Editor’s Note: This story has been updated to clarify the property that the family claims was stolen from them, as well as a statement from the University of Alabama in Huntsville (UAH).

HUNTSVILLE, Ala. (WHNT) — Descendants of one of the few Black families to own land in Madison County shortly after the end of slavery are continuing to try to reclaim property they say belonged to their ancestors.

The land they are trying to reclaim is a 2.25-acre property on Holmes Avenue in Huntsville, which is now a part of the University of Alabama in Huntsville (UAH) campus.

The family says the property had been in their family since 1870, but it was taken from them in the 1950s.

The Jones family says the possibility of securing generational wealth through land ownership was never their reality like it should’ve been and a ‘wrong’ that was committed decades ago deserves to be made right.

Willie Jones’ five living children have been on a quest since the late 1990s to get back the land once owned by their father.

Their father Willie declined the city’s offer to obtain a portion of his land. The family says their property was then condemned, and they were forced to move – sparking a reality his sons, Willie and Billy, will never forget.

“It was took from us, took from my father. All the hardship and pain that he went through, what we’ve been through,” Willie Jones said. “I had to quit working to take care of my siblings.”

“I get out there often because you always feel a good feeling when you go back to your birthplace,” Billy Jones said. “You wonder why our life had a certain turn for the worse when it started out on a good footing.”

The land, according to the family, was an essential part of their upbringing and it was part of their father’s legacy. JT and Brenda Jones say losing the land caused difficulties and pain they never thought they’d experience.

“I feel it was a terrible thing, a horrific thing that happened to the family. I thank God that we made it here. We are today that same family that they did all these horrific things to,” JT Jones told News 19.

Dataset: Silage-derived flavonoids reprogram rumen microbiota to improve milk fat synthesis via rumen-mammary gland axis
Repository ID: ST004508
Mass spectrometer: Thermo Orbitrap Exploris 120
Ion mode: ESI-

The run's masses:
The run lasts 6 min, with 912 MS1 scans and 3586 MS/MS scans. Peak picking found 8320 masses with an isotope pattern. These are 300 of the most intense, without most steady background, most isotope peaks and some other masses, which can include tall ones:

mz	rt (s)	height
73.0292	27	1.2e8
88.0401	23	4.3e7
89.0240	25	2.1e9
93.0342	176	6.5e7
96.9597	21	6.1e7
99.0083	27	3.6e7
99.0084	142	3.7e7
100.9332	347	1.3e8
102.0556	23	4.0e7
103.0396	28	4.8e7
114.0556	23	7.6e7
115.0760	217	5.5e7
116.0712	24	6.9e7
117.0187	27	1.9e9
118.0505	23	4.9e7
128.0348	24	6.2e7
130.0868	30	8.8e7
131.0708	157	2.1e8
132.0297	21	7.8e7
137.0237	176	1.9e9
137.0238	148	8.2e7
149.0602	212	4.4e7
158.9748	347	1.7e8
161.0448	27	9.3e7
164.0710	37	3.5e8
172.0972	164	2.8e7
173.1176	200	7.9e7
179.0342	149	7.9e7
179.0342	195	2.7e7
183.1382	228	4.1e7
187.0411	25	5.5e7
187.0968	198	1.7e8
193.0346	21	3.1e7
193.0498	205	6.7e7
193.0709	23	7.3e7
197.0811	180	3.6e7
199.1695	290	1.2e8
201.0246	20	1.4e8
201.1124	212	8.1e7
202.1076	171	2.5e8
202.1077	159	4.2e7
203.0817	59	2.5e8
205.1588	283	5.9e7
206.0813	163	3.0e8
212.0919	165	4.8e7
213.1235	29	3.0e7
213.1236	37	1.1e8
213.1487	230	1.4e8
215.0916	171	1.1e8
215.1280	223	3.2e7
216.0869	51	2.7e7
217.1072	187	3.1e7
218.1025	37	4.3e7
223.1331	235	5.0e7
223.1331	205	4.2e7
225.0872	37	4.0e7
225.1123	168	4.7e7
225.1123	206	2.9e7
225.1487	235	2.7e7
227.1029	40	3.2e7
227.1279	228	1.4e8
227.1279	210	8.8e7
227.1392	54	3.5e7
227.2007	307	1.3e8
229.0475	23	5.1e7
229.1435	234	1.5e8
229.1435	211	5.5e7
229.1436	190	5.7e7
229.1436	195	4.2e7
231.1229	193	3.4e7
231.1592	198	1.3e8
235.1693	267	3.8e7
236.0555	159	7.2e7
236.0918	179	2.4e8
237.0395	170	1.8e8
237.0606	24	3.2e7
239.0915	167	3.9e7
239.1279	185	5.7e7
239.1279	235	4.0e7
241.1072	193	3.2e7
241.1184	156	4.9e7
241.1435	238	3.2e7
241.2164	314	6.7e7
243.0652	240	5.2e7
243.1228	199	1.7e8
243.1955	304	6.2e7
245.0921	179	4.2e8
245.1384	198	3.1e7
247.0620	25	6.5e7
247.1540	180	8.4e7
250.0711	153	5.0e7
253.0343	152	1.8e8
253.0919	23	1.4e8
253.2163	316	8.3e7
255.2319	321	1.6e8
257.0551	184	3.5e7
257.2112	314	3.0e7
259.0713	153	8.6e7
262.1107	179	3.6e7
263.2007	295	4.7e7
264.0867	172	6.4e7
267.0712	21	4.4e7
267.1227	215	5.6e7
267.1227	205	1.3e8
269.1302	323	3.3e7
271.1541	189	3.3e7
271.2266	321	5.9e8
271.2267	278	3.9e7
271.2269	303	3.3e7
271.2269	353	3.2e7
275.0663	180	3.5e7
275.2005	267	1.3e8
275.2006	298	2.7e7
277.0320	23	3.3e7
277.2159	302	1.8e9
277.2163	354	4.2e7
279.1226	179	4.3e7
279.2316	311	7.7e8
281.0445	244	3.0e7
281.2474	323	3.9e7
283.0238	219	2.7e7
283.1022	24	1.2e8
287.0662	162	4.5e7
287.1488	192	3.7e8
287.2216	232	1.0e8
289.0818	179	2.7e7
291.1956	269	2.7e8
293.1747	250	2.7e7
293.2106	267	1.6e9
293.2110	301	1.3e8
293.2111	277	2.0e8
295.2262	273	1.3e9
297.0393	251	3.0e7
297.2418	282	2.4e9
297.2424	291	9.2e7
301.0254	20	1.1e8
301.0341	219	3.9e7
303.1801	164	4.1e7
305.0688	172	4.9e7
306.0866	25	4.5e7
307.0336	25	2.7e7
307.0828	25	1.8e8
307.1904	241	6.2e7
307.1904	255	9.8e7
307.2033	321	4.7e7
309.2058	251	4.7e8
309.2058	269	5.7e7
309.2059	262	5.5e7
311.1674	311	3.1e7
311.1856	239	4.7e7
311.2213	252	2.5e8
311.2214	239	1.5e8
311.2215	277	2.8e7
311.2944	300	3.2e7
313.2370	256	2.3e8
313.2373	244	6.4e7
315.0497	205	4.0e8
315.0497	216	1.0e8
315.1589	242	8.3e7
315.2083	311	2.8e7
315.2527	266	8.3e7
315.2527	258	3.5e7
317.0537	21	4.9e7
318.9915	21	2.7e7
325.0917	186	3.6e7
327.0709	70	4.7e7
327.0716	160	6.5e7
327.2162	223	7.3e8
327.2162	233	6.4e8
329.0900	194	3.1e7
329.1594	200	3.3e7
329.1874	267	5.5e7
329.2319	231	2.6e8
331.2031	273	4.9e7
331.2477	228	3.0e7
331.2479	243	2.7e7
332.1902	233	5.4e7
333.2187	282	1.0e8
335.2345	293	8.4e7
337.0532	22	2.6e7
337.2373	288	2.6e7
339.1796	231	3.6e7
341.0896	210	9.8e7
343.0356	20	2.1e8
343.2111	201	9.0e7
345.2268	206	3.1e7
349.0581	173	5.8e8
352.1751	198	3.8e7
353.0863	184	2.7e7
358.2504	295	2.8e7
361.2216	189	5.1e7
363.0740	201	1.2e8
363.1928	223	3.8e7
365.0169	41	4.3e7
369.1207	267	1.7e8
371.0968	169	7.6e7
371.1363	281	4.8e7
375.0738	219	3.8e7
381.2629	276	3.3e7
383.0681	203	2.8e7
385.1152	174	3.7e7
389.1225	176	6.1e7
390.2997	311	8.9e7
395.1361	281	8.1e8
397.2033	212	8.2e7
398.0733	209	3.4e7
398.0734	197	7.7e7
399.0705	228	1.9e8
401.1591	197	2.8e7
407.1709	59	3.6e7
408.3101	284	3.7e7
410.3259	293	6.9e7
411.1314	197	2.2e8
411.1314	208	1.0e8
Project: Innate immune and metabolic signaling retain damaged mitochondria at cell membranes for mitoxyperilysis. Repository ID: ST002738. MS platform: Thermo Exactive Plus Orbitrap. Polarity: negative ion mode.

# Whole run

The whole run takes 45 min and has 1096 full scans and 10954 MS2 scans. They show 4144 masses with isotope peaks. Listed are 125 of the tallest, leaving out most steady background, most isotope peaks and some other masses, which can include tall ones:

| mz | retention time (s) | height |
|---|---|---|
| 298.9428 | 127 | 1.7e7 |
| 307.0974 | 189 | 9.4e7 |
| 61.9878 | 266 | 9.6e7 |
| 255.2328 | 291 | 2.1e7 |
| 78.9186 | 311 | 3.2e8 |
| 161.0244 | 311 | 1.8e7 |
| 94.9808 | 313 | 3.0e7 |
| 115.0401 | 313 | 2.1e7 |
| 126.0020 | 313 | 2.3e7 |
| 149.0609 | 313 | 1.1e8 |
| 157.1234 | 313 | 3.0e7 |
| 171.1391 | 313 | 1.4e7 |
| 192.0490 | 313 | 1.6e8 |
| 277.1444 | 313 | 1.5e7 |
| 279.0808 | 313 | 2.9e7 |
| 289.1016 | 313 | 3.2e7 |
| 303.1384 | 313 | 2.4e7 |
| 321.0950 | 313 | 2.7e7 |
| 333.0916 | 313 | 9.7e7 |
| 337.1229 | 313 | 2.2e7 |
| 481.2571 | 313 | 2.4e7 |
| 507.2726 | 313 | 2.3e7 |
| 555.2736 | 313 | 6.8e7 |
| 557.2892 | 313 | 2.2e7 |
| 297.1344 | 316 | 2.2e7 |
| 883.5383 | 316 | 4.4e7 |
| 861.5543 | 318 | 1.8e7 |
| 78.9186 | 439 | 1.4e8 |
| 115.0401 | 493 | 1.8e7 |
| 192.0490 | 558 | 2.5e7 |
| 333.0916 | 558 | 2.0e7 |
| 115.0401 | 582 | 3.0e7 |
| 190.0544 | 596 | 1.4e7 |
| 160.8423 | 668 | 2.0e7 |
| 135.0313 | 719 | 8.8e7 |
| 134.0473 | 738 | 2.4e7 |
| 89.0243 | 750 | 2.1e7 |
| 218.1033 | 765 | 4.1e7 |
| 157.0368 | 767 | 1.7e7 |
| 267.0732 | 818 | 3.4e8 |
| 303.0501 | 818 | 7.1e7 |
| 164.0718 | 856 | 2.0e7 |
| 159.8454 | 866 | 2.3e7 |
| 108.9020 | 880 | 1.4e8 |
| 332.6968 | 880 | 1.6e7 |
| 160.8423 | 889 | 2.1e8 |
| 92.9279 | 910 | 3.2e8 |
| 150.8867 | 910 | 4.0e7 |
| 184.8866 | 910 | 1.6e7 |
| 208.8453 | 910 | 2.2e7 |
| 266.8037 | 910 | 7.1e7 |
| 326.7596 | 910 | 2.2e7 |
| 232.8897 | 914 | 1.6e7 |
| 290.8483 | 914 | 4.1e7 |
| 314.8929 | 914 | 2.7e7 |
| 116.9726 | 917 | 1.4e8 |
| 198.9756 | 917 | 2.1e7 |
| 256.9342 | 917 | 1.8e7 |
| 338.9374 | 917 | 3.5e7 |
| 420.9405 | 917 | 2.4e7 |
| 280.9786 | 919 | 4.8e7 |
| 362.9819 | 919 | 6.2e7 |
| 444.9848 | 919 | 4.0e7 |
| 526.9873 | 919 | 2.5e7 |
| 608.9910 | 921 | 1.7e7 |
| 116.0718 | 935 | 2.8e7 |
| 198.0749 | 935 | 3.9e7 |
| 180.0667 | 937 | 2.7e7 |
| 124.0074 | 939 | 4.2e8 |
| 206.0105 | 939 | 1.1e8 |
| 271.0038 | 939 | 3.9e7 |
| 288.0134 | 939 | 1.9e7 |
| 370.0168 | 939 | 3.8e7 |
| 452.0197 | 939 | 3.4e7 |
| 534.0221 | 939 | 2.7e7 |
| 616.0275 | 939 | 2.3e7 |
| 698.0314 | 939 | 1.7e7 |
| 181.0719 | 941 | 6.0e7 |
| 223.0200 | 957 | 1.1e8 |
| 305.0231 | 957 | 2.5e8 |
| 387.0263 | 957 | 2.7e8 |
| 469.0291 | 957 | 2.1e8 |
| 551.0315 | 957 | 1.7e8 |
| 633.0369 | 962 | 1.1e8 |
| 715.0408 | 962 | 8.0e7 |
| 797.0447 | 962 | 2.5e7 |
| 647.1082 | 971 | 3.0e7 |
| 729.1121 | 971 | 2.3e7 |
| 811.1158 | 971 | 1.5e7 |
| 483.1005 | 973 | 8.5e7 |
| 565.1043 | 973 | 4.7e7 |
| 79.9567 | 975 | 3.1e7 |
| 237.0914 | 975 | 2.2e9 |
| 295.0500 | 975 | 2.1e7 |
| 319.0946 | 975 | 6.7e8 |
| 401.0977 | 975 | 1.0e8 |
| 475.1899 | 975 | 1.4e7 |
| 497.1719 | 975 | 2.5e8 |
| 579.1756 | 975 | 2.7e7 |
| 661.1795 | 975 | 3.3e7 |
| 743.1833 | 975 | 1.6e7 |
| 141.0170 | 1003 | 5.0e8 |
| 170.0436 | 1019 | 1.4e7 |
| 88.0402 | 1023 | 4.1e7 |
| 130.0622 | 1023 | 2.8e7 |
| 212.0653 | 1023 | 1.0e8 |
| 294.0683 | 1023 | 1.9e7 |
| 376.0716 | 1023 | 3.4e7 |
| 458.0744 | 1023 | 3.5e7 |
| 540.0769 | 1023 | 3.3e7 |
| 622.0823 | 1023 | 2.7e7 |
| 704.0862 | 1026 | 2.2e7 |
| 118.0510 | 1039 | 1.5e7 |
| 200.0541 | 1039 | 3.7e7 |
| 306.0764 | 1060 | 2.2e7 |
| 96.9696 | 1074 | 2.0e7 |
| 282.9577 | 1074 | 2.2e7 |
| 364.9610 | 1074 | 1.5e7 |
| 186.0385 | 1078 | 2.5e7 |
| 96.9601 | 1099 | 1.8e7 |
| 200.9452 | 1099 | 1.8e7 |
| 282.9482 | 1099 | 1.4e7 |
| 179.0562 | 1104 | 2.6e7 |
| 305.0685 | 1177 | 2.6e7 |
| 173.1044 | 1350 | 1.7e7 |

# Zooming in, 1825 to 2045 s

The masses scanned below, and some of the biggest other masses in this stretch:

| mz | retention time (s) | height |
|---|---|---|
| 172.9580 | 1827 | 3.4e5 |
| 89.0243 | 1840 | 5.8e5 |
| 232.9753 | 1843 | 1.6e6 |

“We were thrown into poverty so much until we moved like a military family, if you will. We went from house to house, houses that were so deplorable,” Brenda Jones said.

A spokesperson from UAH provided a statement to News 19 providing some insight into the family’s claims:

“The public records related to the referenced land, which is a 2.25-acre Athens Pike land parcel located on Holmes Avenue, indicate that Mr. Willie Jones and members of his immediate family, through the assistance of the family’s legal counsel, were compensated for the interests they held in the property at the time Madison County and the City of Huntsville obtained it in the 1950s and early 1960s. After legally acquiring the parcel, Madison County and the City of Huntsville later conveyed the parcel to The Board of Trustees of The University of Alabama. In 1969, The University of Alabama in Huntsville was founded. 

As UAH has previously shared with the Jones family and Where Is My Land, the records evidencing the City of Huntsville and Madison County’s legal acquisition of the parcel, and the later transfer of that parcel to the Board, are publicly available at the Madison County Records Center and the Madison County Probate Court. Any further inquiries should be directed to the appropriate parties, as neither the UA System Board of Trustees nor UAH acquired the property from the Jones family.”

University of Alabama in Huntsville

The Jones family will host a community event over the weekend to commemorate what their father meant to the city of Huntsville and to raise awareness regarding the land they’re looking to reclaim, something Michael Jones says his father would’ve loved.

“Of all the atrocities that our family has went through, we’re going to celebrate it on Saturday of the life of our father. Our father never saw a penny of this great historical property that was stolen from him,” Jones said.

Family representatives say they are preparing to present a request to UAH for a second time in the land dispute. The family is being assisted by ‘Where Is My Land’, an organization that helps people reclaim their land through advocacy and research.

The event titled “Activate Huntsville” is scheduled for Saturday, October 14th from 11 a.m. to 3 p.m. at Saint Luke Church on Sparkman Drive.